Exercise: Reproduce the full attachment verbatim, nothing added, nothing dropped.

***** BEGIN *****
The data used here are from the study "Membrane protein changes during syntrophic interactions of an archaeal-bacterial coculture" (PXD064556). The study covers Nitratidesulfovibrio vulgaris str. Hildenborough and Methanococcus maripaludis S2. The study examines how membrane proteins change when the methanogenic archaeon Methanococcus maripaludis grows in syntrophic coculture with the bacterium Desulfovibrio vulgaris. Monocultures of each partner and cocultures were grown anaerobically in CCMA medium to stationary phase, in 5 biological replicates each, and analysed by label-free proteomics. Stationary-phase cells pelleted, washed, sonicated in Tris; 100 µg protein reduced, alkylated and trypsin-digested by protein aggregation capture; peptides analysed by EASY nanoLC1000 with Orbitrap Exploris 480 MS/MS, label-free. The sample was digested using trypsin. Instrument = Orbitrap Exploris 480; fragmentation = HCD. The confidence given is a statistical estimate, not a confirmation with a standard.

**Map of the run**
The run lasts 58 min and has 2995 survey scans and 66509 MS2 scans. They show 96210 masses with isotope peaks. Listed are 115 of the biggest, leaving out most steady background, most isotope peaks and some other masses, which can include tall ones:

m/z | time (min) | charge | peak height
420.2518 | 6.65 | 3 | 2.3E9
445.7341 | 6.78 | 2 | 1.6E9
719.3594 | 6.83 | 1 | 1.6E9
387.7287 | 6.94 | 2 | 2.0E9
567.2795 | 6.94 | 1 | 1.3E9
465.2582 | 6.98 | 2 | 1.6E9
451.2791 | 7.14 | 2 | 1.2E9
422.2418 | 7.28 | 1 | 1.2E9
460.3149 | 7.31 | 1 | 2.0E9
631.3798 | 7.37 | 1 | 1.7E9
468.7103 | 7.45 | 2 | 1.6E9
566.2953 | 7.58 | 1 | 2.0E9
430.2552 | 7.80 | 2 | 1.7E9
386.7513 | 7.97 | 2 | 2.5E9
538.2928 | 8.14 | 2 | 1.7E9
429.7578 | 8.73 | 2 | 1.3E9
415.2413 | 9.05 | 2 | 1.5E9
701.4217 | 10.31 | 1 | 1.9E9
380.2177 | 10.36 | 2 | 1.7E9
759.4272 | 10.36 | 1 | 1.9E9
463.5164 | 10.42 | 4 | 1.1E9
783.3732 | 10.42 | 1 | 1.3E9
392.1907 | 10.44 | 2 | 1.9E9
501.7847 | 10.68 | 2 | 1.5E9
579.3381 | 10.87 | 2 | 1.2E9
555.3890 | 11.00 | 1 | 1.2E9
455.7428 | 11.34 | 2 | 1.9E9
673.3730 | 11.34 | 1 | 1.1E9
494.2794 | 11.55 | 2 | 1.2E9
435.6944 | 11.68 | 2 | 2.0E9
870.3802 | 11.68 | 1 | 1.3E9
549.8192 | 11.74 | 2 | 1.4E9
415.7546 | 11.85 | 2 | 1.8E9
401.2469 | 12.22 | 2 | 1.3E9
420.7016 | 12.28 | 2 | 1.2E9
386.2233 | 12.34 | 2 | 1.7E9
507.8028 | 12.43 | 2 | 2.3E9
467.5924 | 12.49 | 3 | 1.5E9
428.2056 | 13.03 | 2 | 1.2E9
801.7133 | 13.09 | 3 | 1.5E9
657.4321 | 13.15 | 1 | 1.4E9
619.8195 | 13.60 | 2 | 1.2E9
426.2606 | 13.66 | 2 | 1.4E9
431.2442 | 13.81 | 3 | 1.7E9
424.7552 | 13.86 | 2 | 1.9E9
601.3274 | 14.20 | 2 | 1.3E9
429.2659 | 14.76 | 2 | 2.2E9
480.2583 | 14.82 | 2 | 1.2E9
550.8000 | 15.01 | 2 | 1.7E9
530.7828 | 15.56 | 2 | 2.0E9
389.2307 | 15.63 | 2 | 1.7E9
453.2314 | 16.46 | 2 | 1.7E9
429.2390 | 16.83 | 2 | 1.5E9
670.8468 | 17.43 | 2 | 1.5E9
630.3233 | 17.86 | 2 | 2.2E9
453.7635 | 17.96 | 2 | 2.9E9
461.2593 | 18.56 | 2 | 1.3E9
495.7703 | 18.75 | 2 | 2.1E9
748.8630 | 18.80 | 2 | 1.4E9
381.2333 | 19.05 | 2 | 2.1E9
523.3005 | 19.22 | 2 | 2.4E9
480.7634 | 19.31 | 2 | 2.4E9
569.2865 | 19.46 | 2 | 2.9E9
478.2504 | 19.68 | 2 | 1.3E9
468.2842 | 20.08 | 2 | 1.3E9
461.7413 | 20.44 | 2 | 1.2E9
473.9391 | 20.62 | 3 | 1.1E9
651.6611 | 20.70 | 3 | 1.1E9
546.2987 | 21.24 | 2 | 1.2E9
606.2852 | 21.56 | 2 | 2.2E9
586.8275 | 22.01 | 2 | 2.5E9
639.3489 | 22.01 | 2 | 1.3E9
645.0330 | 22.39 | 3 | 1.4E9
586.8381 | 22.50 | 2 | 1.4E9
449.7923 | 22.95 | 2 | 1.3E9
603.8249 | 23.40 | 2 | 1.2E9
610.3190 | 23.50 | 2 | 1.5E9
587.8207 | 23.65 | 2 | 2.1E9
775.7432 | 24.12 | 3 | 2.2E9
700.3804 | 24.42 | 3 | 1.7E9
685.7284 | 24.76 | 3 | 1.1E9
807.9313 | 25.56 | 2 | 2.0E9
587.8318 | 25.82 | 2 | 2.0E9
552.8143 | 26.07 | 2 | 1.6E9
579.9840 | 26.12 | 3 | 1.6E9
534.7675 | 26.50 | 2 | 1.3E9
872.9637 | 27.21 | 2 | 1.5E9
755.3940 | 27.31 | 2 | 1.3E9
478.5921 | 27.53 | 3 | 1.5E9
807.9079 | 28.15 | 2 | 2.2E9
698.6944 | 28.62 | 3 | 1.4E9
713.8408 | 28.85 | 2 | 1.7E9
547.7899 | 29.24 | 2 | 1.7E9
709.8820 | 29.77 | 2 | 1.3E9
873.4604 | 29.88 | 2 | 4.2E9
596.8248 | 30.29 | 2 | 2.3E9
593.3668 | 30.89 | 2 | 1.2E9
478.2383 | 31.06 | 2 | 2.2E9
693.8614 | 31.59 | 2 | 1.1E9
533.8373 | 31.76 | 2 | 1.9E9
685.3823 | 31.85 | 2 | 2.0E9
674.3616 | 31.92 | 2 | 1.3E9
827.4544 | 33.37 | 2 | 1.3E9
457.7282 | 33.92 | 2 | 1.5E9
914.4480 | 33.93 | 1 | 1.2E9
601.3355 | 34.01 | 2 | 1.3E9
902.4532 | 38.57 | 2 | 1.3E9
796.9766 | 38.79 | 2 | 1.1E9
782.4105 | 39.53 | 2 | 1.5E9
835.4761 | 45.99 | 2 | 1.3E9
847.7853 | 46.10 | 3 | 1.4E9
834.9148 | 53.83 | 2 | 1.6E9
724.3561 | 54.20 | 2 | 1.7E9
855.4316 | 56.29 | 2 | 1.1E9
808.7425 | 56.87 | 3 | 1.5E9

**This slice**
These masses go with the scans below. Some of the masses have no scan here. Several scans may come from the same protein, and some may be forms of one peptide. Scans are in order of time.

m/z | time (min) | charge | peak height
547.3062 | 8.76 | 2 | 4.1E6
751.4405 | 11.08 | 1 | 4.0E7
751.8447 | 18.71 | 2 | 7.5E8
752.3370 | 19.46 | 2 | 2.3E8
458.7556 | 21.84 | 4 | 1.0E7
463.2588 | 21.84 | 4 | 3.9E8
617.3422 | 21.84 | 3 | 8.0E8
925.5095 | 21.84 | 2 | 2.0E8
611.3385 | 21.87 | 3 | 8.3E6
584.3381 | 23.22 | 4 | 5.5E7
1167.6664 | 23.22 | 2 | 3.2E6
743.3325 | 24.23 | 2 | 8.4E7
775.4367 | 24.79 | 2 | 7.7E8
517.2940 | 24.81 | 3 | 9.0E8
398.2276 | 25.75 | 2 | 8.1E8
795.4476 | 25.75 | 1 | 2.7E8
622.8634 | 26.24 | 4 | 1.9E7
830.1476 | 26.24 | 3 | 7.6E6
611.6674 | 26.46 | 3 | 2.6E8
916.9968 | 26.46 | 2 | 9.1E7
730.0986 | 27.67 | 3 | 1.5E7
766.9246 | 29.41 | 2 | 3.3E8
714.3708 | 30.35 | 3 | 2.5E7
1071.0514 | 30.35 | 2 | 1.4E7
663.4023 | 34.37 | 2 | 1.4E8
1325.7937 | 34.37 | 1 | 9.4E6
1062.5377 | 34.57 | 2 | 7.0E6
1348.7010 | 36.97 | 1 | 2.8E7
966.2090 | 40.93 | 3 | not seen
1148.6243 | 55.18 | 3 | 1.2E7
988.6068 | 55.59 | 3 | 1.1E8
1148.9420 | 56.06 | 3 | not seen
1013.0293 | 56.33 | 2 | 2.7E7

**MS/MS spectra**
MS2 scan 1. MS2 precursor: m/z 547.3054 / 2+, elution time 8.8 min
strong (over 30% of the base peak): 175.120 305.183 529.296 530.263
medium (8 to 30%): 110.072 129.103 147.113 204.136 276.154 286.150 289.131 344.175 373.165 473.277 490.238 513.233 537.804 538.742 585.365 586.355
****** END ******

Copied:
The data used here are from the study "Membrane protein changes during syntrophic interactions of an archaeal-bacterial coculture" (PXD064556). The study covers Nitratidesulfovibrio vulgaris str. Hildenborough and Methanococcus maripaludis S2. The study examines how membrane proteins change when the methanogenic archaeon Methanococcus maripaludis grows in syntrophic coculture with the bacterium Desulfovibrio vulgaris. Monocultures of each partner and cocultures were grown anaerobically in CCMA medium to stationary phase, in 5 biological replicates each, and analysed by label-free proteomics. Stationary-phase cells pelleted, washed, sonicated in Tris; 100 µg protein reduced, alkylated and trypsin-digested by protein aggregation capture; peptides analysed by EASY nanoLC1000 with Orbitrap Exploris 480 MS/MS, label-free. The sample was digested using trypsin. Instrument = Orbitrap Exploris 480; fragmentation = HCD. The confidence given is a statistical estimate, not a confirmation with a standard.

**Map of the run**
The run lasts 58 min and has 2995 survey scans and 66509 MS2 scans. They show 96210 masses with isotope peaks. Listed are 115 of the biggest, leaving out most steady background, most isotope peaks and some other masses, which can include tall ones:

m/z | time (min) | charge | peak height
420.2518 | 6.65 | 3 | 2.3E9
445.7341 | 6.78 | 2 | 1.6E9
719.3594 | 6.83 | 1 | 1.6E9
387.7287 | 6.94 | 2 | 2.0E9
567.2795 | 6.94 | 1 | 1.3E9
465.2582 | 6.98 | 2 | 1.6E9
451.2791 | 7.14 | 2 | 1.2E9
422.2418 | 7.28 | 1 | 1.2E9
460.3149 | 7.31 | 1 | 2.0E9
631.3798 | 7.37 | 1 | 1.7E9
468.7103 | 7.45 | 2 | 1.6E9
566.2953 | 7.58 | 1 | 2.0E9
430.2552 | 7.80 | 2 | 1.7E9
386.7513 | 7.97 | 2 | 2.5E9
538.2928 | 8.14 | 2 | 1.7E9
429.7578 | 8.73 | 2 | 1.3E9
415.2413 | 9.05 | 2 | 1.5E9
701.4217 | 10.31 | 1 | 1.9E9
380.2177 | 10.36 | 2 | 1.7E9
759.4272 | 10.36 | 1 | 1.9E9
463.5164 | 10.42 | 4 | 1.1E9
783.3732 | 10.42 | 1 | 1.3E9
392.1907 | 10.44 | 2 | 1.9E9
501.7847 | 10.68 | 2 | 1.5E9
579.3381 | 10.87 | 2 | 1.2E9
555.3890 | 11.00 | 1 | 1.2E9
455.7428 | 11.34 | 2 | 1.9E9
673.3730 | 11.34 | 1 | 1.1E9
494.2794 | 11.55 | 2 | 1.2E9
435.6944 | 11.68 | 2 | 2.0E9
870.3802 | 11.68 | 1 | 1.3E9
549.8192 | 11.74 | 2 | 1.4E9
415.7546 | 11.85 | 2 | 1.8E9
401.2469 | 12.22 | 2 | 1.3E9
420.7016 | 12.28 | 2 | 1.2E9
386.2233 | 12.34 | 2 | 1.7E9
507.8028 | 12.43 | 2 | 2.3E9
467.5924 | 12.49 | 3 | 1.5E9
428.2056 | 13.03 | 2 | 1.2E9
801.7133 | 13.09 | 3 | 1.5E9
657.4321 | 13.15 | 1 | 1.4E9
619.8195 | 13.60 | 2 | 1.2E9
426.2606 | 13.66 | 2 | 1.4E9
431.2442 | 13.81 | 3 | 1.7E9
424.7552 | 13.86 | 2 | 1.9E9
601.3274 | 14.20 | 2 | 1.3E9
429.2659 | 14.76 | 2 | 2.2E9
480.2583 | 14.82 | 2 | 1.2E9
550.8000 | 15.01 | 2 | 1.7E9
530.7828 | 15.56 | 2 | 2.0E9
389.2307 | 15.63 | 2 | 1.7E9
453.2314 | 16.46 | 2 | 1.7E9
429.2390 | 16.83 | 2 | 1.5E9
670.8468 | 17.43 | 2 | 1.5E9
630.3233 | 17.86 | 2 | 2.2E9
453.7635 | 17.96 | 2 | 2.9E9
461.2593 | 18.56 | 2 | 1.3E9
495.7703 | 18.75 | 2 | 2.1E9
748.8630 | 18.80 | 2 | 1.4E9
381.2333 | 19.05 | 2 | 2.1E9
523.3005 | 19.22 | 2 | 2.4E9
480.7634 | 19.31 | 2 | 2.4E9
569.2865 | 19.46 | 2 | 2.9E9
478.2504 | 19.68 | 2 | 1.3E9
468.2842 | 20.08 | 2 | 1.3E9
461.7413 | 20.44 | 2 | 1.2E9
473.9391 | 20.62 | 3 | 1.1E9
651.6611 | 20.70 | 3 | 1.1E9
546.2987 | 21.24 | 2 | 1.2E9
606.2852 | 21.56 | 2 | 2.2E9
586.8275 | 22.01 | 2 | 2.5E9
639.3489 | 22.01 | 2 | 1.3E9
645.0330 | 22.39 | 3 | 1.4E9
586.8381 | 22.50 | 2 | 1.4E9
449.7923 | 22.95 | 2 | 1.3E9
603.8249 | 23.40 | 2 | 1.2E9
610.3190 | 23.50 | 2 | 1.5E9
587.8207 | 23.65 | 2 | 2.1E9
775.7432 | 24.12 | 3 | 2.2E9
700.3804 | 24.42 | 3 | 1.7E9
685.7284 | 24.76 | 3 | 1.1E9
807.9313 | 25.56 | 2 | 2.0E9
587.8318 | 25.82 | 2 | 2.0E9
552.8143 | 26.07 | 2 | 1.6E9
579.9840 | 26.12 | 3 | 1.6E9
534.7675 | 26.50 | 2 | 1.3E9
872.9637 | 27.21 | 2 | 1.5E9
755.3940 | 27.31 | 2 | 1.3E9
478.5921 | 27.53 | 3 | 1.5E9
807.9079 | 28.15 | 2 | 2.2E9
698.6944 | 28.62 | 3 | 1.4E9
713.8408 | 28.85 | 2 | 1.7E9
547.7899 | 29.24 | 2 | 1.7E9
709.8820 | 29.77 | 2 | 1.3E9
873.4604 | 29.88 | 2 | 4.2E9
596.8248 | 30.29 | 2 | 2.3E9
593.3668 | 30.89 | 2 | 1.2E9
478.2383 | 31.06 | 2 | 2.2E9
693.8614 | 31.59 | 2 | 1.1E9
533.8373 | 31.76 | 2 | 1.9E9
685.3823 | 31.85 | 2 | 2.0E9
674.3616 | 31.92 | 2 | 1.3E9
827.4544 | 33.37 | 2 | 1.3E9
457.7282 | 33.92 | 2 | 1.5E9
914.4480 | 33.93 | 1 | 1.2E9
601.3355 | 34.01 | 2 | 1.3E9
902.4532 | 38.57 | 2 | 1.3E9
796.9766 | 38.79 | 2 | 1.1E9
782.4105 | 39.53 | 2 | 1.5E9
835.4761 | 45.99 | 2 | 1.3E9
847.7853 | 46.10 | 3 | 1.4E9
834.9148 | 53.83 | 2 | 1.6E9
724.3561 | 54.20 | 2 | 1.7E9
855.4316 | 56.29 | 2 | 1.1E9
808.7425 | 56.87 | 3 | 1.5E9

**This slice**
These masses go with the scans below. Some of the masses have no scan here. Several scans may come from the same protein, and some may be forms of one peptide. Scans are in order of time.

m/z | time (min) | charge | peak height
547.3062 | 8.76 | 2 | 4.1E6
751.4405 | 11.08 | 1 | 4.0E7
751.8447 | 18.71 | 2 | 7.5E8
752.3370 | 19.46 | 2 | 2.3E8
458.7556 | 21.84 | 4 | 1.0E7
463.2588 | 21.84 | 4 | 3.9E8
617.3422 | 21.84 | 3 | 8.0E8
925.5095 | 21.84 | 2 | 2.0E8
611.3385 | 21.87 | 3 | 8.3E6
584.3381 | 23.22 | 4 | 5.5E7
1167.6664 | 23.22 | 2 | 3.2E6
743.3325 | 24.23 | 2 | 8.4E7
775.4367 | 24.79 | 2 | 7.7E8
517.2940 | 24.81 | 3 | 9.0E8
398.2276 | 25.75 | 2 | 8.1E8
795.4476 | 25.75 | 1 | 2.7E8
622.8634 | 26.24 | 4 | 1.9E7
830.1476 | 26.24 | 3 | 7.6E6
611.6674 | 26.46 | 3 | 2.6E8
916.9968 | 26.46 | 2 | 9.1E7
730.0986 | 27.67 | 3 | 1.5E7
766.9246 | 29.41 | 2 | 3.3E8
714.3708 | 30.35 | 3 | 2.5E7
1071.0514 | 30.35 | 2 | 1.4E7
663.4023 | 34.37 | 2 | 1.4E8
1325.7937 | 34.37 | 1 | 9.4E6
1062.5377 | 34.57 | 2 | 7.0E6
1348.7010 | 36.97 | 1 | 2.8E7
966.2090 | 40.93 | 3 | not seen
1148.6243 | 55.18 | 3 | 1.2E7
988.6068 | 55.59 | 3 | 1.1E8
1148.9420 | 56.06 | 3 | not seen
1013.0293 | 56.33 | 2 | 2.7E7

**MS/MS spectra**
MS2 scan 1. MS2 precursor: m/z 547.3054 / 2+, elution time 8.8 min
strong (over 30% of the base peak): 175.120 305.183 529.296 530.263
medium (8 to 30%): 110.072 129.103 147.113 204.136 276.154 286.150 289.131 344.175 373.165 473.277 490.238 513.233 537.804 538.742 585.365 586.355